USF BASEBALL FIGHTS CANCER ON THE FIELD

For the second straight year, the USF Baseball team partnered up with the V.S. Cancer Foundation to shave their heads in order to raise money in support of the fight against childhood cancer.

“It’s such a great thing to do. Hopefully we make a small dent in conquering this disease someday,” said Mark Kingston, head coach of the USF Baseball team. “We’ll always want to do our part.”

It takes a lot of passion and a lot of drive to make it to the division one level, let alone be successful. The Bulls channel that same energy to give back and help others.

“We have it so good,” Kingston said. “To be able to give back to children that are battling terrible diseases like this, it’s important to gain that perspective.”

This event hits especially close to home for pitching coach Billy Mohl, who lost his wife to cancer in 2013.

“I promised my wife when she passed away that I would do something in terms of raising money for cancer research,” Mohl said. “I can think of no better way to do it than on a baseball field with all these guys.”

There were 74 other schools around the country who participated in this year’s V.S. Cancer fundraiser. The Bulls raised more than $11,000, the eighth most out of any school.

The proceeds will be split between the V.S. Cancer Foundation and Tampa General Hospital.

Baseball league creates lasting friendships for special needs children

Baseball can be more than just a sport. America’s pastime has this unique ability to bring people from all different walks of life together. This is especially true for Buddy Baseball commissioner Russ Oberbroeckling.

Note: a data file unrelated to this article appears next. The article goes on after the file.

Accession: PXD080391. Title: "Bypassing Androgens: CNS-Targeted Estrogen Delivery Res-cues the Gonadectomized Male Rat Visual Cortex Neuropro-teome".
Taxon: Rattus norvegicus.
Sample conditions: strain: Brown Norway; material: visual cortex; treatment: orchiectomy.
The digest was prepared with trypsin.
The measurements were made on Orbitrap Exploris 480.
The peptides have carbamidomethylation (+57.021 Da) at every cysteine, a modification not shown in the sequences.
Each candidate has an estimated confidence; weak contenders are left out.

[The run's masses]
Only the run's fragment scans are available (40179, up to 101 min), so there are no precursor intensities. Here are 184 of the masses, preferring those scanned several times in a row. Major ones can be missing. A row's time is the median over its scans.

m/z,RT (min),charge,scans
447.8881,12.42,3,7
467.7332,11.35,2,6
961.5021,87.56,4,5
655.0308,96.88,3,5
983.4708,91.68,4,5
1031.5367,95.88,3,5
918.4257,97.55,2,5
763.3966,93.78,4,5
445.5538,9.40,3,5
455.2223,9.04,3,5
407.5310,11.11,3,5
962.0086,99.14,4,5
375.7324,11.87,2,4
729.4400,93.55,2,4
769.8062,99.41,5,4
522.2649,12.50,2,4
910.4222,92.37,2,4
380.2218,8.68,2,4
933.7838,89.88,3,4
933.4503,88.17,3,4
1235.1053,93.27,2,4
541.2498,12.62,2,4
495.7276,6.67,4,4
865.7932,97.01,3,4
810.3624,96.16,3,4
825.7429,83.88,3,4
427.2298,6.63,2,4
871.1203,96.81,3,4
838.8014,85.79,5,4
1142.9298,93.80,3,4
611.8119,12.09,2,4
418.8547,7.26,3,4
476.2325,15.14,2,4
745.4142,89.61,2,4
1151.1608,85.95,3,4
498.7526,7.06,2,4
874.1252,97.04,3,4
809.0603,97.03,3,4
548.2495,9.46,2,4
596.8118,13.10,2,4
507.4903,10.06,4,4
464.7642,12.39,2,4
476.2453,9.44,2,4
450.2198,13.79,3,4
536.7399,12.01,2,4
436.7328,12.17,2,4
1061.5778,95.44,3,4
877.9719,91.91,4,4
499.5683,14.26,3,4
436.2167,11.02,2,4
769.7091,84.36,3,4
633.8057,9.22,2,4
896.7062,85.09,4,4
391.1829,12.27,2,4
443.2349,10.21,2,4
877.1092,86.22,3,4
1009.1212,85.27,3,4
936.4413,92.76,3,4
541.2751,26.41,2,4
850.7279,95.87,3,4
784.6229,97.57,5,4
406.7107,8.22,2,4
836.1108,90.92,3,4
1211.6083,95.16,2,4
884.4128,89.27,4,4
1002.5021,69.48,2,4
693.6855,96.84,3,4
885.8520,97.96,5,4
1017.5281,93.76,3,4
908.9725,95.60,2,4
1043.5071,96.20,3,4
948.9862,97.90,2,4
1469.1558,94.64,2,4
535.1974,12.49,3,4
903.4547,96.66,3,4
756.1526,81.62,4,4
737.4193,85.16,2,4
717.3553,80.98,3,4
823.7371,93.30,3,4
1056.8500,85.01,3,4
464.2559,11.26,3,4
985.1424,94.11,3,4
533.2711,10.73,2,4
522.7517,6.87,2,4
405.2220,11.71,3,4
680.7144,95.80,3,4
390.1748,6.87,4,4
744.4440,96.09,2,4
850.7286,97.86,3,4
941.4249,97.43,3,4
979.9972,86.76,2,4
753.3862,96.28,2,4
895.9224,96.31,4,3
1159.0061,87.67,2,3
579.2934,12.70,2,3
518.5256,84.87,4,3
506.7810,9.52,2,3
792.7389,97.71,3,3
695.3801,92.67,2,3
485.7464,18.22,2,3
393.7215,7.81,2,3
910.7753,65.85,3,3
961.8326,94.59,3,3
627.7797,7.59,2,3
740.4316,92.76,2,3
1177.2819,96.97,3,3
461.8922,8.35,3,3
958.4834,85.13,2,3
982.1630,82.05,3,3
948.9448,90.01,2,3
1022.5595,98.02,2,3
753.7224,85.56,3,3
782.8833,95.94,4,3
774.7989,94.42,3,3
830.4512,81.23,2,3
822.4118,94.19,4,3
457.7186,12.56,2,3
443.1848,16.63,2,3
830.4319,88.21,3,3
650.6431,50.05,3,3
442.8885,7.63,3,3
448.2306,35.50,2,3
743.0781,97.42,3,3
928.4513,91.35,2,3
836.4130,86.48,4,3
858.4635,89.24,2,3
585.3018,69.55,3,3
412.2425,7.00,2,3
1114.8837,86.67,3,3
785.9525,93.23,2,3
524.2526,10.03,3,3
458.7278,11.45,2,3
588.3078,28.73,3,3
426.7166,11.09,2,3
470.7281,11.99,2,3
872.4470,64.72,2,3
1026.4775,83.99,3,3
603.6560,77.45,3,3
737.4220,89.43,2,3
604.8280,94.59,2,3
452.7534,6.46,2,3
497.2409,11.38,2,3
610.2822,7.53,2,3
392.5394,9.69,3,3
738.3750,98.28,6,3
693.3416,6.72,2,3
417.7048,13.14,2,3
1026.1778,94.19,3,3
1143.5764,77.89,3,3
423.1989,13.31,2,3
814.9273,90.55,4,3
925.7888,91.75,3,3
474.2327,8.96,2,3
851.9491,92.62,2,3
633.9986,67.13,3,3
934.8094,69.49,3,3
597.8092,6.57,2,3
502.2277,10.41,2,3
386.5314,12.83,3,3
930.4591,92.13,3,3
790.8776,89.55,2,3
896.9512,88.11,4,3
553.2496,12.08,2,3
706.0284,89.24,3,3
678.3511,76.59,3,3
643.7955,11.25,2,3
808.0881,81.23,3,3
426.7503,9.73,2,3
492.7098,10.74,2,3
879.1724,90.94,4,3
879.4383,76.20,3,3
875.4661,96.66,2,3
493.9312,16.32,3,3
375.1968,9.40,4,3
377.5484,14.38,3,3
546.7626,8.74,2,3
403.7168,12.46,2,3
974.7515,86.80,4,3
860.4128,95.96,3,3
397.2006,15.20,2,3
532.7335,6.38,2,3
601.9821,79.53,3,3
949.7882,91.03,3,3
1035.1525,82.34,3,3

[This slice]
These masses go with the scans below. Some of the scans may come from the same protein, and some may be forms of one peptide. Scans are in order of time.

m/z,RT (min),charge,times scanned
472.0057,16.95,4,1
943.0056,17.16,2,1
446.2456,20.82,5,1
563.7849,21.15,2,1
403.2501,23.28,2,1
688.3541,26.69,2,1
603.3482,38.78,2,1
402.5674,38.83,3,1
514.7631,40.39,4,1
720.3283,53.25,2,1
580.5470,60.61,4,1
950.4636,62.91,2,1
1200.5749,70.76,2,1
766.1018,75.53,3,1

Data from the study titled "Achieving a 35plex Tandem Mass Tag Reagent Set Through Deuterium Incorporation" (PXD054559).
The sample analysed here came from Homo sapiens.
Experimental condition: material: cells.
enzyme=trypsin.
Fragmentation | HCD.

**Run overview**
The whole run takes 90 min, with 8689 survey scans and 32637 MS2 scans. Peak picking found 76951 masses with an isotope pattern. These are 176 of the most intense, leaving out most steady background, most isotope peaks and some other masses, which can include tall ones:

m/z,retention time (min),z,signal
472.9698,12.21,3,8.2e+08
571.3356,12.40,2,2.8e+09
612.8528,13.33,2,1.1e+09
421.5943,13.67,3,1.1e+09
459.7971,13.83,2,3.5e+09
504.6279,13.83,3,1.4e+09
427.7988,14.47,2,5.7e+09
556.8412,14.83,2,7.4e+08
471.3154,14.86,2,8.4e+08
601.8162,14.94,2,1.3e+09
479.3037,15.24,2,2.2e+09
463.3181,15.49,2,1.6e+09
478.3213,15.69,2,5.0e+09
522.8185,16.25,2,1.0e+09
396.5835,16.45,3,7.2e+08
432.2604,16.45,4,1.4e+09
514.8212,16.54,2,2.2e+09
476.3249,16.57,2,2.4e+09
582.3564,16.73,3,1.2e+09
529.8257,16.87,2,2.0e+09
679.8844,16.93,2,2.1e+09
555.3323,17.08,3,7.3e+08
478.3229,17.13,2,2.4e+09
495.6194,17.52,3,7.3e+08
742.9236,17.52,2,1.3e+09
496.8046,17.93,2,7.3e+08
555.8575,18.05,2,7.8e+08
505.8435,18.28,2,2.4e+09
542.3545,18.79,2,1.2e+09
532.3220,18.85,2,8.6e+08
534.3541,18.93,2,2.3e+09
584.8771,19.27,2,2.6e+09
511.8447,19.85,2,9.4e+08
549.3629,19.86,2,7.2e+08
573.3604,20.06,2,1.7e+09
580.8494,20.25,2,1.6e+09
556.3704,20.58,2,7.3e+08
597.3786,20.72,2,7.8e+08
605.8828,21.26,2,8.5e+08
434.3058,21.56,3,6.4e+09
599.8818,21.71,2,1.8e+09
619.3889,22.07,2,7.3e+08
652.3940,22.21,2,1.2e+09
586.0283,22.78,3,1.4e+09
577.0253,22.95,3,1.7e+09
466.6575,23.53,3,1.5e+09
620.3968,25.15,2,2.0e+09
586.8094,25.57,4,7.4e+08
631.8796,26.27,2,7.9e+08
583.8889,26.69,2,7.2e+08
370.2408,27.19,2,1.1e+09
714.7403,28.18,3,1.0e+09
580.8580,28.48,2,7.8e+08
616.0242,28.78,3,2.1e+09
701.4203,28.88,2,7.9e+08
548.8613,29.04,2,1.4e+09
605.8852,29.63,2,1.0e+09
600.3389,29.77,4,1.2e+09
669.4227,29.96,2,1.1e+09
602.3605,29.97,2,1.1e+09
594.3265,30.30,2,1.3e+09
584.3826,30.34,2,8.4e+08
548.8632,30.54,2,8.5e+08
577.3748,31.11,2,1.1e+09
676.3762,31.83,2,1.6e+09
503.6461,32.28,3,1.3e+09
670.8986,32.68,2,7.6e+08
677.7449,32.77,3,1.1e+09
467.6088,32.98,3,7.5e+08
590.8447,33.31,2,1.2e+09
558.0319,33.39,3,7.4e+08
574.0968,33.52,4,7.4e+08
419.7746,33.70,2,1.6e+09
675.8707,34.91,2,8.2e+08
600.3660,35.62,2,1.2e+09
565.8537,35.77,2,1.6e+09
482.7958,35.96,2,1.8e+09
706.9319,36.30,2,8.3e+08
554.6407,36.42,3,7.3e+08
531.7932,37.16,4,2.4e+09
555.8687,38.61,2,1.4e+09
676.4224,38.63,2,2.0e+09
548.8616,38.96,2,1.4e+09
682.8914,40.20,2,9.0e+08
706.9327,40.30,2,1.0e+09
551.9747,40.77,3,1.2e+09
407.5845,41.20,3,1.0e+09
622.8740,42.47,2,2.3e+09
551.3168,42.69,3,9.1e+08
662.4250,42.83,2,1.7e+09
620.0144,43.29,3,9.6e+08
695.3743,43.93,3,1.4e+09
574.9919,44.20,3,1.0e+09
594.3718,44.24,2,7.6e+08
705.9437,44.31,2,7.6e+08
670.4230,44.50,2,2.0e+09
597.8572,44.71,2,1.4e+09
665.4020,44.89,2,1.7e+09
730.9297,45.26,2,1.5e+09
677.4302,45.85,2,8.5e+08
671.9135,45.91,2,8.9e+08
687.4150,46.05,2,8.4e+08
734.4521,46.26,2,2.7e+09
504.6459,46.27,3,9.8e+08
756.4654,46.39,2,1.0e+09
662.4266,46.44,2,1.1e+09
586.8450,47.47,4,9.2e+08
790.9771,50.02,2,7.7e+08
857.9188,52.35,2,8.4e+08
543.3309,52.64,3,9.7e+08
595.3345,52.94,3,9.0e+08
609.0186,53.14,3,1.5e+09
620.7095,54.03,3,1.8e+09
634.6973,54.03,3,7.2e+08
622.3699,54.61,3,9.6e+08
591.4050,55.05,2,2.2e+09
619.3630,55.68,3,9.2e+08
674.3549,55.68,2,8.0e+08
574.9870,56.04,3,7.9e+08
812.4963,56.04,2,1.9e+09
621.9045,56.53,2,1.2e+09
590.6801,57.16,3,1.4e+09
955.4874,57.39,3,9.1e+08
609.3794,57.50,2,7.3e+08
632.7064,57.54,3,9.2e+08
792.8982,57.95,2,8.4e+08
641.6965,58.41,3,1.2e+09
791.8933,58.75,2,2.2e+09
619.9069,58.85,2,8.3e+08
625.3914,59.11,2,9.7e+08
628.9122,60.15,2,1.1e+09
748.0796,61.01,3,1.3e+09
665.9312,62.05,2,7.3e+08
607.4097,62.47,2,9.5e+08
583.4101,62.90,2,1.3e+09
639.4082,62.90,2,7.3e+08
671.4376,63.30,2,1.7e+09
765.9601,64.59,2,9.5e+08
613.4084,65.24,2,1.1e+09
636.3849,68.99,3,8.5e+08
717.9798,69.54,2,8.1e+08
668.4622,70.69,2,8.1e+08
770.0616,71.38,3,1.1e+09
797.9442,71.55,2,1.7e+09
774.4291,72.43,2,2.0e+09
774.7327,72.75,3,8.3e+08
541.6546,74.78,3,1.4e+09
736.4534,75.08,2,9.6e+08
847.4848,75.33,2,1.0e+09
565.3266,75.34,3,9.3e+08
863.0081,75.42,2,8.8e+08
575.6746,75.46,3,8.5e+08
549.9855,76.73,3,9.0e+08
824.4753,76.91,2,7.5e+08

“My sister has a league in Illinois,” Oberbroeckling said. “ Once I saw how well that league was going up there I figured we should have this here in Tampa. We started in the fall of 2009 and we have two seasons a year, we’re just finishing up our fourteenth season.”

Based in Temple Terrace, Buddy Baseball is a non-competitive league for boys and girls with special needs. The players are each paired with a buddy that they will spend the entirety of the season with.

“For typical kids, they don’t have a lot of chances to interact with kids with special needs,” Oberbroeckling said. “But now they do. They want to volunteer their time and get to know these kids. Not only that, but when they see them out in the general public, they are a little more receptive to them.”

Thanks to Buddy Baseball, players like Zach Mueller have been given the opportunity to break down social barriers.

“I like to play baseball with my focus kids,” Mueller said.

Mueller has been involved with Buddy Baseball for its entire existence. His mother, Kim, has seen the effect the league has had on her son and his teammates.

“Once the buddies come out here, I think they see that life isn’t always about being able to run the bases like an average kid can,” she said. “I’m hoping that if at least just one buddy of the hundreds that have come through in the last 14 seasons, take away from it that life isn’t always so simple.”

This league isn’t about the results. Simply put, it’s about the memories and the experiences that will last forever.

“No matter what, win or lose,  we are baseball winners,” Mueller said.

Technology implementation helps Bulls batters to improve their performance

Hitting a round ball with a round bat might be the single most difficult thing to do in sports. Baseball players of the University of South Florida spend a lot of time in the film room before they step inside the batters box.